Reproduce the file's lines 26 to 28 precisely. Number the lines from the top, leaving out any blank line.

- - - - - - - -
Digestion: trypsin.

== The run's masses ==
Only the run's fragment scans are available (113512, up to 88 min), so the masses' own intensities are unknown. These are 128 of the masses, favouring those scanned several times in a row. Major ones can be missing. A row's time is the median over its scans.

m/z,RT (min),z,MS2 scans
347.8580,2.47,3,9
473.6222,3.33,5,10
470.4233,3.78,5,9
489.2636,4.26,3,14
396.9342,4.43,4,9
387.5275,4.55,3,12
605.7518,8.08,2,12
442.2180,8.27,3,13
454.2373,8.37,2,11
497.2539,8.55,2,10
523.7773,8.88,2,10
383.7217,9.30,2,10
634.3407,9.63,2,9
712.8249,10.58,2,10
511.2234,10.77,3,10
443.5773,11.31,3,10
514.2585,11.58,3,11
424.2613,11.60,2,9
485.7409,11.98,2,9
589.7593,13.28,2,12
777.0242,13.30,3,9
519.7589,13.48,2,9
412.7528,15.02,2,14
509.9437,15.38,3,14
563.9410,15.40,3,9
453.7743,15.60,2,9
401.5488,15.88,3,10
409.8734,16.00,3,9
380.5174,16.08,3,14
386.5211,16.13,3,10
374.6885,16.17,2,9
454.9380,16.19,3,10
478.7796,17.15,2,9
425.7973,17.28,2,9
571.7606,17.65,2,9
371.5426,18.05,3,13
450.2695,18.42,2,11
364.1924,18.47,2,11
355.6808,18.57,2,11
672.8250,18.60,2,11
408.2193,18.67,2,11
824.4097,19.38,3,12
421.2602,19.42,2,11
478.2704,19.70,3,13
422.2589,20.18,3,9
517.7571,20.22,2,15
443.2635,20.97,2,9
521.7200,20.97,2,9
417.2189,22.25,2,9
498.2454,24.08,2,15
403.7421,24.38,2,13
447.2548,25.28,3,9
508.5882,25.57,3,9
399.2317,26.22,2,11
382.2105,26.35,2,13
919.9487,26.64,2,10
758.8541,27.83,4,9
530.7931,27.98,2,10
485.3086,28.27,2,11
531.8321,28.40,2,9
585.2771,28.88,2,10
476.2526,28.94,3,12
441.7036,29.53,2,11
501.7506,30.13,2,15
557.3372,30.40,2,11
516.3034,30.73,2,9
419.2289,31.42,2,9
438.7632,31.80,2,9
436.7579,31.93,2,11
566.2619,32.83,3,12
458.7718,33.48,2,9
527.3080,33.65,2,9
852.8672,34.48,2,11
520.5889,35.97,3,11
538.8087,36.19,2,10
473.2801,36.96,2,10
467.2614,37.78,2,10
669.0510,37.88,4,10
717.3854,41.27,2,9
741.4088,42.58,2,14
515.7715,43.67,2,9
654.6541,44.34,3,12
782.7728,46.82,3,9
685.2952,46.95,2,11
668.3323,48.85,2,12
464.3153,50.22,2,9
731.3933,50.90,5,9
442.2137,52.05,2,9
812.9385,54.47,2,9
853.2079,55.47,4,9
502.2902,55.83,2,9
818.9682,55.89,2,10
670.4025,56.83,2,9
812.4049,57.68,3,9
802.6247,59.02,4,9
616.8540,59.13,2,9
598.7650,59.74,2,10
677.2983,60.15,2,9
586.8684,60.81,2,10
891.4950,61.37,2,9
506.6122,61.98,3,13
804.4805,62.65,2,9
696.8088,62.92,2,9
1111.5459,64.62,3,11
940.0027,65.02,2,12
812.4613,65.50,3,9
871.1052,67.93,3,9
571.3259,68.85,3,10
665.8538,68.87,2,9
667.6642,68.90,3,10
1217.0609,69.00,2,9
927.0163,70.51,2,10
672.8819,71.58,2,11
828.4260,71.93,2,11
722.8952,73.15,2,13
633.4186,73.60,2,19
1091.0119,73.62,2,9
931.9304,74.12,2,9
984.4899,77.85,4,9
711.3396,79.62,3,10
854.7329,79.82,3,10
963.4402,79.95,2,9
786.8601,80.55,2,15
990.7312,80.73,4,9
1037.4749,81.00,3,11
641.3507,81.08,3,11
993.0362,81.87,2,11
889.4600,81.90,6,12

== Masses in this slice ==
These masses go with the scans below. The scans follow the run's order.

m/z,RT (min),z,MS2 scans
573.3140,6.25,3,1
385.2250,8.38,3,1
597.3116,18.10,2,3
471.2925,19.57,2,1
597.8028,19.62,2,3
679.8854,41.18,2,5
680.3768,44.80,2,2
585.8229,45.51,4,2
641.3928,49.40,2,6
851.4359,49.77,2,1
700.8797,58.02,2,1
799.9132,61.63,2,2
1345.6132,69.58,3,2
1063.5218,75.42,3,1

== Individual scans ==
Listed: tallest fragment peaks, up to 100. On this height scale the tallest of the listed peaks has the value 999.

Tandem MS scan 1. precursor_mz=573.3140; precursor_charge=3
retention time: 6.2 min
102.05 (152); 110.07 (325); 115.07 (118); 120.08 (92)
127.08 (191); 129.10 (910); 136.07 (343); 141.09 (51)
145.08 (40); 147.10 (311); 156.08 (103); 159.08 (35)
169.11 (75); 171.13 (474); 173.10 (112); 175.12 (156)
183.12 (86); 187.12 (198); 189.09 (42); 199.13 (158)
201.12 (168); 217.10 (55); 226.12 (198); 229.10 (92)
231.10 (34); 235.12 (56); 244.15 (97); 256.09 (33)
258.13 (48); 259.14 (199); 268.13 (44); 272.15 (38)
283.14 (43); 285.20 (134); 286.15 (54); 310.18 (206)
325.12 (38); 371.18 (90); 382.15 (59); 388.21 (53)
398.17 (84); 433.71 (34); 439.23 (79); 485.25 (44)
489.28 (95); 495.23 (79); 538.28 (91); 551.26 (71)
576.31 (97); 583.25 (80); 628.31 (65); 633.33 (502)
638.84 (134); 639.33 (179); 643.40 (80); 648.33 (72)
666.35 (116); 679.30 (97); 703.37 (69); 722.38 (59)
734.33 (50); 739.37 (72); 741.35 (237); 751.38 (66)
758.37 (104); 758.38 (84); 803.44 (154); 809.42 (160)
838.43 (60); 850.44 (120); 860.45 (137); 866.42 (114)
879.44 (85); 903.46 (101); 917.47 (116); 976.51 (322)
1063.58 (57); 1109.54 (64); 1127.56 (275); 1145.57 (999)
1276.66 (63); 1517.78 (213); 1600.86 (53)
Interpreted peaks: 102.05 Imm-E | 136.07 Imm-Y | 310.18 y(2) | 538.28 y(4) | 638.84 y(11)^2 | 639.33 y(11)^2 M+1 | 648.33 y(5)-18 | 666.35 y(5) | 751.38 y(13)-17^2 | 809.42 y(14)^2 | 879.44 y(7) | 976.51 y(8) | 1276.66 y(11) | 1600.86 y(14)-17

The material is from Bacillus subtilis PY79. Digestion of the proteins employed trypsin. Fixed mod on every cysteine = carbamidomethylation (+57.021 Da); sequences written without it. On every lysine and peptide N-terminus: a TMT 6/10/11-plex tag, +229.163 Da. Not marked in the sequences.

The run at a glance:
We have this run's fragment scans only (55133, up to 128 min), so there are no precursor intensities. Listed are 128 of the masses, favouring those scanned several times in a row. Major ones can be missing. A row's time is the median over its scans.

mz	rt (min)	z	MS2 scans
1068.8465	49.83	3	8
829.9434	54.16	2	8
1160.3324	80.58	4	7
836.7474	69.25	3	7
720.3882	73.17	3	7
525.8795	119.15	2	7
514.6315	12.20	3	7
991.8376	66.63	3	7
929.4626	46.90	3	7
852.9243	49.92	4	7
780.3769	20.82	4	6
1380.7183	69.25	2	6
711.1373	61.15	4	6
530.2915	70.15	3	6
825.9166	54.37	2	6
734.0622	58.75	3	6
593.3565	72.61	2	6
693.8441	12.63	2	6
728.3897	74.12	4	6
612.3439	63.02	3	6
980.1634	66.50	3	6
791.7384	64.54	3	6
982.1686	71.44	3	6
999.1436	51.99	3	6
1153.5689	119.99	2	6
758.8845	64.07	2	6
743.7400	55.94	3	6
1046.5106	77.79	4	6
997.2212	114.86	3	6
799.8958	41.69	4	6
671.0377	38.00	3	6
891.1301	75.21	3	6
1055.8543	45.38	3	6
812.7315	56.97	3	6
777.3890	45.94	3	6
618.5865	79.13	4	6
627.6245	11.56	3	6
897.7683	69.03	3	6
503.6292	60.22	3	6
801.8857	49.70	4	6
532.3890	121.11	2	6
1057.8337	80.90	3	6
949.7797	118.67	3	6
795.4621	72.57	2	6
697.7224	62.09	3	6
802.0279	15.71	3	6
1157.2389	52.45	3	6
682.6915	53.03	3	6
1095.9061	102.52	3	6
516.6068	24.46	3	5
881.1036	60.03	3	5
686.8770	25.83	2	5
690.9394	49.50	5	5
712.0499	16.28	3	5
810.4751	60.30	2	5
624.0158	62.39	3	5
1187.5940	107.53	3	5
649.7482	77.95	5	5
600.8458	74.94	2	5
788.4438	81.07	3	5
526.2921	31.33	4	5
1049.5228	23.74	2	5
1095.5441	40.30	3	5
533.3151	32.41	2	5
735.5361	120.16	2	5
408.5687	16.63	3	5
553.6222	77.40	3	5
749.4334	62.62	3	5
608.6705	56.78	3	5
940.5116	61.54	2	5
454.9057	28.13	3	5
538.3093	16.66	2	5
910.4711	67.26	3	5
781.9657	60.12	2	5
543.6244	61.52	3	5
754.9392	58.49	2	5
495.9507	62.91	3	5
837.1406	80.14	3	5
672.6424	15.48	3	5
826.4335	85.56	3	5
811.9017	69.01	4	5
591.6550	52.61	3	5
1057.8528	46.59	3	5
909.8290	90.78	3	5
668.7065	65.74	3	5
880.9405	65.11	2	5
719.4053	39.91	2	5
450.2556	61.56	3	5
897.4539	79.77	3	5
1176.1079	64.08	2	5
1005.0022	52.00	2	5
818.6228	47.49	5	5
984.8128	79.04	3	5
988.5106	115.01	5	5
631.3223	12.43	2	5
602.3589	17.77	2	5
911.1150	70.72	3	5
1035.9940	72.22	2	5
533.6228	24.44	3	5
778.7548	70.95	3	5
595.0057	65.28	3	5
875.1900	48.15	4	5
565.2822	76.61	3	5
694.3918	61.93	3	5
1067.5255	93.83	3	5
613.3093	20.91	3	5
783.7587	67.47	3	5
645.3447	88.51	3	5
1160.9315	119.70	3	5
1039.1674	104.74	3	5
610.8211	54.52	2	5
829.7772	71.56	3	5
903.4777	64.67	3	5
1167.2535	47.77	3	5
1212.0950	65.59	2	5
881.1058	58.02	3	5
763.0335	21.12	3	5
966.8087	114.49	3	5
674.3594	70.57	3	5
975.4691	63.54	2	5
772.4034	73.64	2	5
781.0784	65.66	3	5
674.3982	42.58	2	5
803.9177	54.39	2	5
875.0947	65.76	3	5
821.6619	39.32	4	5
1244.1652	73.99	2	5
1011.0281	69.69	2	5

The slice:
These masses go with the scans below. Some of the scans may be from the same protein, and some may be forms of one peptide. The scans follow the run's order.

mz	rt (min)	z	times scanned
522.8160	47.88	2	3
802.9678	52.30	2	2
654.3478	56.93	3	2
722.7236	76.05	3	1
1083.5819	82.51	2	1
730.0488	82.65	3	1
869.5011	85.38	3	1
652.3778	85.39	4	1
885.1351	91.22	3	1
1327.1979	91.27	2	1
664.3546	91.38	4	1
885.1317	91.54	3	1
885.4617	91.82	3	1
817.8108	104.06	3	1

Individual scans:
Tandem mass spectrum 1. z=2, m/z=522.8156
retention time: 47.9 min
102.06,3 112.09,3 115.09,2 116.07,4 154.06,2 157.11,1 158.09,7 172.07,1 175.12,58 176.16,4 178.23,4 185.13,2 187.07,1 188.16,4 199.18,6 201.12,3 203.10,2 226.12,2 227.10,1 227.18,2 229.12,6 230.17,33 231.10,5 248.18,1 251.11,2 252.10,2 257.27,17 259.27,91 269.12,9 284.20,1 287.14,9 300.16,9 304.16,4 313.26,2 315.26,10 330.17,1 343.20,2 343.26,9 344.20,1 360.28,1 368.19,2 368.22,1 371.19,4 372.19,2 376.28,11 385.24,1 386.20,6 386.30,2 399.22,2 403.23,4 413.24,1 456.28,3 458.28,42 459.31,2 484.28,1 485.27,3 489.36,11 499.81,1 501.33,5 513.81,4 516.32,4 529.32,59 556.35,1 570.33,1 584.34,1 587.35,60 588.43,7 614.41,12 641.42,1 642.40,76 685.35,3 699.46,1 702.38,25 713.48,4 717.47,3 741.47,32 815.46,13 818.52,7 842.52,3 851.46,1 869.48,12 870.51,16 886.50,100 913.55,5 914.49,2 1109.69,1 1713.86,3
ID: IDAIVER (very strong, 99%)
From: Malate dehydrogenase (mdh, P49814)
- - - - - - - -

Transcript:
519.7589,13.48,2,9
412.7528,15.02,2,14
509.9437,15.38,3,14